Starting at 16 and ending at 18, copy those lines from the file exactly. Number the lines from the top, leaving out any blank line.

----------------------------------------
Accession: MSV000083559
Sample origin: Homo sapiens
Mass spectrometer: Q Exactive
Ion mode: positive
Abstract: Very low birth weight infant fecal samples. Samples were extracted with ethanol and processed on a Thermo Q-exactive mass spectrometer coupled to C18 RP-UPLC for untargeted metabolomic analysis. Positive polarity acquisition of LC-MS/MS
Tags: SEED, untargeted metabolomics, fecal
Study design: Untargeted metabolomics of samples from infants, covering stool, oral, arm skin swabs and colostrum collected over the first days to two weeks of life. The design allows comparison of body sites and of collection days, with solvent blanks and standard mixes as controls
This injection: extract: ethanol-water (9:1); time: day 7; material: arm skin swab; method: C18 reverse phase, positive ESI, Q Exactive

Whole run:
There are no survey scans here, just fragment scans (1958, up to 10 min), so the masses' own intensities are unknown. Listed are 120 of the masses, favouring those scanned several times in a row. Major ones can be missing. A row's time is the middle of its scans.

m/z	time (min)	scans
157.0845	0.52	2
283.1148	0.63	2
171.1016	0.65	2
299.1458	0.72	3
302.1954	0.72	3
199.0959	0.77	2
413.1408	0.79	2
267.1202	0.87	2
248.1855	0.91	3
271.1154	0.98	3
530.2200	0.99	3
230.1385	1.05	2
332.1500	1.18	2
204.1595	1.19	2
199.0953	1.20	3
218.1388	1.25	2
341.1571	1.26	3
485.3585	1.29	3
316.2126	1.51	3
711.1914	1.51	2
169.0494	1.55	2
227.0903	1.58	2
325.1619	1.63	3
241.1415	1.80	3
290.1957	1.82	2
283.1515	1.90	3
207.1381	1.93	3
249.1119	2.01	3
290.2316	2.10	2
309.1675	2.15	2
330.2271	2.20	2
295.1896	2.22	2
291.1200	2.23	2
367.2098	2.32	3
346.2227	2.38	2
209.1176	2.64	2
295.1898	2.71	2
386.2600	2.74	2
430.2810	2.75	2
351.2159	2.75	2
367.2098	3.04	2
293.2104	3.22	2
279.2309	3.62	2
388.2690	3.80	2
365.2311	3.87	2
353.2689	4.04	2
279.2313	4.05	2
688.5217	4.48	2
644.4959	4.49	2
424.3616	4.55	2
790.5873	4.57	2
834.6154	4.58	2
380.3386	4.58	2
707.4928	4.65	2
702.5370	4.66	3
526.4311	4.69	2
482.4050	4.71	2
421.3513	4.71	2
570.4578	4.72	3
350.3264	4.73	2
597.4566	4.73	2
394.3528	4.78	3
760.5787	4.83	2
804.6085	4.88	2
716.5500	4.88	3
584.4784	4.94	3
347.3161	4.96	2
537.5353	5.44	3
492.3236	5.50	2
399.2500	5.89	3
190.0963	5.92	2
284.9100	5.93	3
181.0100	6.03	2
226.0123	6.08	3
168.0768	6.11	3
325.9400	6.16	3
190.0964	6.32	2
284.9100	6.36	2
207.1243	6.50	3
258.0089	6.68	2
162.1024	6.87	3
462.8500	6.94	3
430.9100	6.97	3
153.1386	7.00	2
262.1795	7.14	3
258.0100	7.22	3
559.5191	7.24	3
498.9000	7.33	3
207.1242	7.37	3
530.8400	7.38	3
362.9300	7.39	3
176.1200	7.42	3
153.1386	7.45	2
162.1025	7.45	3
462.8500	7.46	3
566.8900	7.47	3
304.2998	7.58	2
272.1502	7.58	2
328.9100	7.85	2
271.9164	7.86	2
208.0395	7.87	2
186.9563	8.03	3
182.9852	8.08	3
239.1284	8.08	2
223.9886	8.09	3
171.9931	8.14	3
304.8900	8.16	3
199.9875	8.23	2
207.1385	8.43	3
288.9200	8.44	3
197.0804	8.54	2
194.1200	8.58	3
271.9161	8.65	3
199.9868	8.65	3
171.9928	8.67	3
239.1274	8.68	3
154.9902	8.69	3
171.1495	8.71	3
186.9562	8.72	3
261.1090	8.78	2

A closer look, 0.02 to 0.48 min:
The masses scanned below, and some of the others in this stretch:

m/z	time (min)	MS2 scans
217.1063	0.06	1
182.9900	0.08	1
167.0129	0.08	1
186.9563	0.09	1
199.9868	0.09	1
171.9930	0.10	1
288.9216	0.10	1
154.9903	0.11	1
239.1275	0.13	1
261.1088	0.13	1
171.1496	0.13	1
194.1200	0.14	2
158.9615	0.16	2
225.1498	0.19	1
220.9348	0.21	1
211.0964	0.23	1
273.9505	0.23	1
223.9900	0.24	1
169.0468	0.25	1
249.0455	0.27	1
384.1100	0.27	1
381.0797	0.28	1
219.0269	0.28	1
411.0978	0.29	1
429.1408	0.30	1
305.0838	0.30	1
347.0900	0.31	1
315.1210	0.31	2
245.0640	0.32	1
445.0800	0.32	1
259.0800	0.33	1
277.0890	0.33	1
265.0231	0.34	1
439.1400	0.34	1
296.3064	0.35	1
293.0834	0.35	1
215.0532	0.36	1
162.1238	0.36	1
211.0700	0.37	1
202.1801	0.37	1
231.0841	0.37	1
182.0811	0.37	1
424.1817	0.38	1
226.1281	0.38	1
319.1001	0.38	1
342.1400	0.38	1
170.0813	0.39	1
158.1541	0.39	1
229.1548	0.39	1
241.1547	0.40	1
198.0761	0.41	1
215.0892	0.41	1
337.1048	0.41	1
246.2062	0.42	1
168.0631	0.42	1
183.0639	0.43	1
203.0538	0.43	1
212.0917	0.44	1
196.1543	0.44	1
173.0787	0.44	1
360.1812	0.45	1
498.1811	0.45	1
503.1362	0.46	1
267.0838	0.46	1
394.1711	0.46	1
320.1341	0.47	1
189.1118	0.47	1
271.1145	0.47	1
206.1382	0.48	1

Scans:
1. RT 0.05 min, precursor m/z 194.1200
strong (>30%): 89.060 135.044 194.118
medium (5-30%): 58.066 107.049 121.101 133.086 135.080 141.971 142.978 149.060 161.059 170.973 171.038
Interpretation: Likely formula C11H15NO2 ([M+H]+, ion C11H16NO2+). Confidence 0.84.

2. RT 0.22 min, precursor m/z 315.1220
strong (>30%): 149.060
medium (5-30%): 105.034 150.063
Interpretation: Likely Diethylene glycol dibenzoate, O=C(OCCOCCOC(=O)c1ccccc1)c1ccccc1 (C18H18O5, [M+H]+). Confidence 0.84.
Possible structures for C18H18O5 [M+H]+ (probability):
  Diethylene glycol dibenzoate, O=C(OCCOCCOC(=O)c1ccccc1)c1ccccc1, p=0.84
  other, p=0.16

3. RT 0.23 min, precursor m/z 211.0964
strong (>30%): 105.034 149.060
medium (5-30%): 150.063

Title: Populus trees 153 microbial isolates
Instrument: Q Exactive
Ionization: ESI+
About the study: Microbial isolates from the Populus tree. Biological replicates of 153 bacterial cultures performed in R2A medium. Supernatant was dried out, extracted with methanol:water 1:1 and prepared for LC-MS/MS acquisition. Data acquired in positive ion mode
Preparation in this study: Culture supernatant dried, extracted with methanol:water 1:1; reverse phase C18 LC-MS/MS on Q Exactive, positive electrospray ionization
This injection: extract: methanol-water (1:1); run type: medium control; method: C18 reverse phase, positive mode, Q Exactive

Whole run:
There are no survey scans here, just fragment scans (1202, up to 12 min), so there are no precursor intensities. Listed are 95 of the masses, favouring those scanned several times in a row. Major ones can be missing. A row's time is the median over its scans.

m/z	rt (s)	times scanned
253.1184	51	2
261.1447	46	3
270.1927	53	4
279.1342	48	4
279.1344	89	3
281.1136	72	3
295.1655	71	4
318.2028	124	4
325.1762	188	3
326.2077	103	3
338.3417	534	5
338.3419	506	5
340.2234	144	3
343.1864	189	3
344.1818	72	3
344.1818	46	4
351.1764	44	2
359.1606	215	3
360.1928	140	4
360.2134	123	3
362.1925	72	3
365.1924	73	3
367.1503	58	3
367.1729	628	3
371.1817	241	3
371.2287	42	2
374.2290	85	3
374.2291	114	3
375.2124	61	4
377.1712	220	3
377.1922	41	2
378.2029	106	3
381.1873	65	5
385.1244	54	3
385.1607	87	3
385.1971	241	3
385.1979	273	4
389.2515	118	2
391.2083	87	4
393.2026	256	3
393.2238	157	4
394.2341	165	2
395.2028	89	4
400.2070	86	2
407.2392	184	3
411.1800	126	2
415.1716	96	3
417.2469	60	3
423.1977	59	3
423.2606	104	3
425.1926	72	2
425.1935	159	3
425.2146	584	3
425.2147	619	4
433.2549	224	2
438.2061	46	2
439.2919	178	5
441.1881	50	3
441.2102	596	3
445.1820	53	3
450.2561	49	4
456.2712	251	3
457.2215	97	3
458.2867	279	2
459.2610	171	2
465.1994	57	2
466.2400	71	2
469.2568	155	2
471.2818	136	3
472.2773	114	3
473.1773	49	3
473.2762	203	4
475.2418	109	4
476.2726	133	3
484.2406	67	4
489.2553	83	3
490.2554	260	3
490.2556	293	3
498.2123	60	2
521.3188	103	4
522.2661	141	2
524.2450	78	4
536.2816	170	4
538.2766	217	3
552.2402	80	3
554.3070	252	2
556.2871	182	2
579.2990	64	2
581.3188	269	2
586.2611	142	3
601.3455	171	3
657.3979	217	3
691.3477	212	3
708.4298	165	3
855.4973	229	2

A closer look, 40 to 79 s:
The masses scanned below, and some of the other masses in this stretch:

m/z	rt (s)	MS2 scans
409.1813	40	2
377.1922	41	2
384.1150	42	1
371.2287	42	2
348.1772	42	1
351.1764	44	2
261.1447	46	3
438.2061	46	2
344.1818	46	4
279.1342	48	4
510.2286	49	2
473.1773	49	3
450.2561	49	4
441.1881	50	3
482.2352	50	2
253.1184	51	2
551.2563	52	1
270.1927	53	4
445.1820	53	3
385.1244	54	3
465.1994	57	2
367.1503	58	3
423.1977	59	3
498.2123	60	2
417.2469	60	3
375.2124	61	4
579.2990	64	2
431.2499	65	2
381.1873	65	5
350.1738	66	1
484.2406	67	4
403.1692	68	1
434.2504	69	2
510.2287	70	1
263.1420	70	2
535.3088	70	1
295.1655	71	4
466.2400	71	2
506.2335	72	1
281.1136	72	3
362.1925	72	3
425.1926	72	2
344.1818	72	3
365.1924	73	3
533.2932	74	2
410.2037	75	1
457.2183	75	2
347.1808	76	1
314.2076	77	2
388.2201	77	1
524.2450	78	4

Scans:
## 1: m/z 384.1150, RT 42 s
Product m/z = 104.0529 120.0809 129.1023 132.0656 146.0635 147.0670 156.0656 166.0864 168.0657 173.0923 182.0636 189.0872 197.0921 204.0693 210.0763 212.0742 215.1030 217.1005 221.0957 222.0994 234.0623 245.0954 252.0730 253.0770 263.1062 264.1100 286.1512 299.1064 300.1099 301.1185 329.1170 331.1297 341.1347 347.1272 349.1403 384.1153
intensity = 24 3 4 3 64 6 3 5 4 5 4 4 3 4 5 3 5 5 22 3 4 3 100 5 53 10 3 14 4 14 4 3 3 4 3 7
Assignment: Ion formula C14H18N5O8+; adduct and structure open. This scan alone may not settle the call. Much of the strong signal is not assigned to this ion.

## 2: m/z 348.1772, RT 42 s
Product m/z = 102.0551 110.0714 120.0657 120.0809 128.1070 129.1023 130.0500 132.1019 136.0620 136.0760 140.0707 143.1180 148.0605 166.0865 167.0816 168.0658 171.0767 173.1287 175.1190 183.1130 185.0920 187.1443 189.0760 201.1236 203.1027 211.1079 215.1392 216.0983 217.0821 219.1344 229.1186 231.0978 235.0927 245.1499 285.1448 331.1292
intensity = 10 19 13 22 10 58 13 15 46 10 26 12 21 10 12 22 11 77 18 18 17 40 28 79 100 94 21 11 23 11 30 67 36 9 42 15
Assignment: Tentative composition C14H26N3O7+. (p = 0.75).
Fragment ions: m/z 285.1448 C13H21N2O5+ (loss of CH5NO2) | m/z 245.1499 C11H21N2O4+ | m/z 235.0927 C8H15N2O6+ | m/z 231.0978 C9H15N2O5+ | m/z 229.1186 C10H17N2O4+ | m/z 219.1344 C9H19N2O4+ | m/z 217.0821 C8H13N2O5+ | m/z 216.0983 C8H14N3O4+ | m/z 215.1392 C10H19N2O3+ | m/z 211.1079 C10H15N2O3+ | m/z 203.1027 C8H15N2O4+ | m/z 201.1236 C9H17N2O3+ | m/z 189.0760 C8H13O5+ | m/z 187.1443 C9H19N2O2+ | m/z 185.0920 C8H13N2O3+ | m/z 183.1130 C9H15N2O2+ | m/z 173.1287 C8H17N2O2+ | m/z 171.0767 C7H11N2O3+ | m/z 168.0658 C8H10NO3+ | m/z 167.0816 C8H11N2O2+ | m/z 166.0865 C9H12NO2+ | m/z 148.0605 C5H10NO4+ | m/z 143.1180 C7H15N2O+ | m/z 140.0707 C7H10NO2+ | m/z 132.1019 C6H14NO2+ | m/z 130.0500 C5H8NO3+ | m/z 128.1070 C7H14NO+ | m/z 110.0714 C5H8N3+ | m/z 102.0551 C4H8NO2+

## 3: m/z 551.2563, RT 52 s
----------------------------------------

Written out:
302.1954	0.72	3
199.0959	0.77	2
413.1408	0.79	2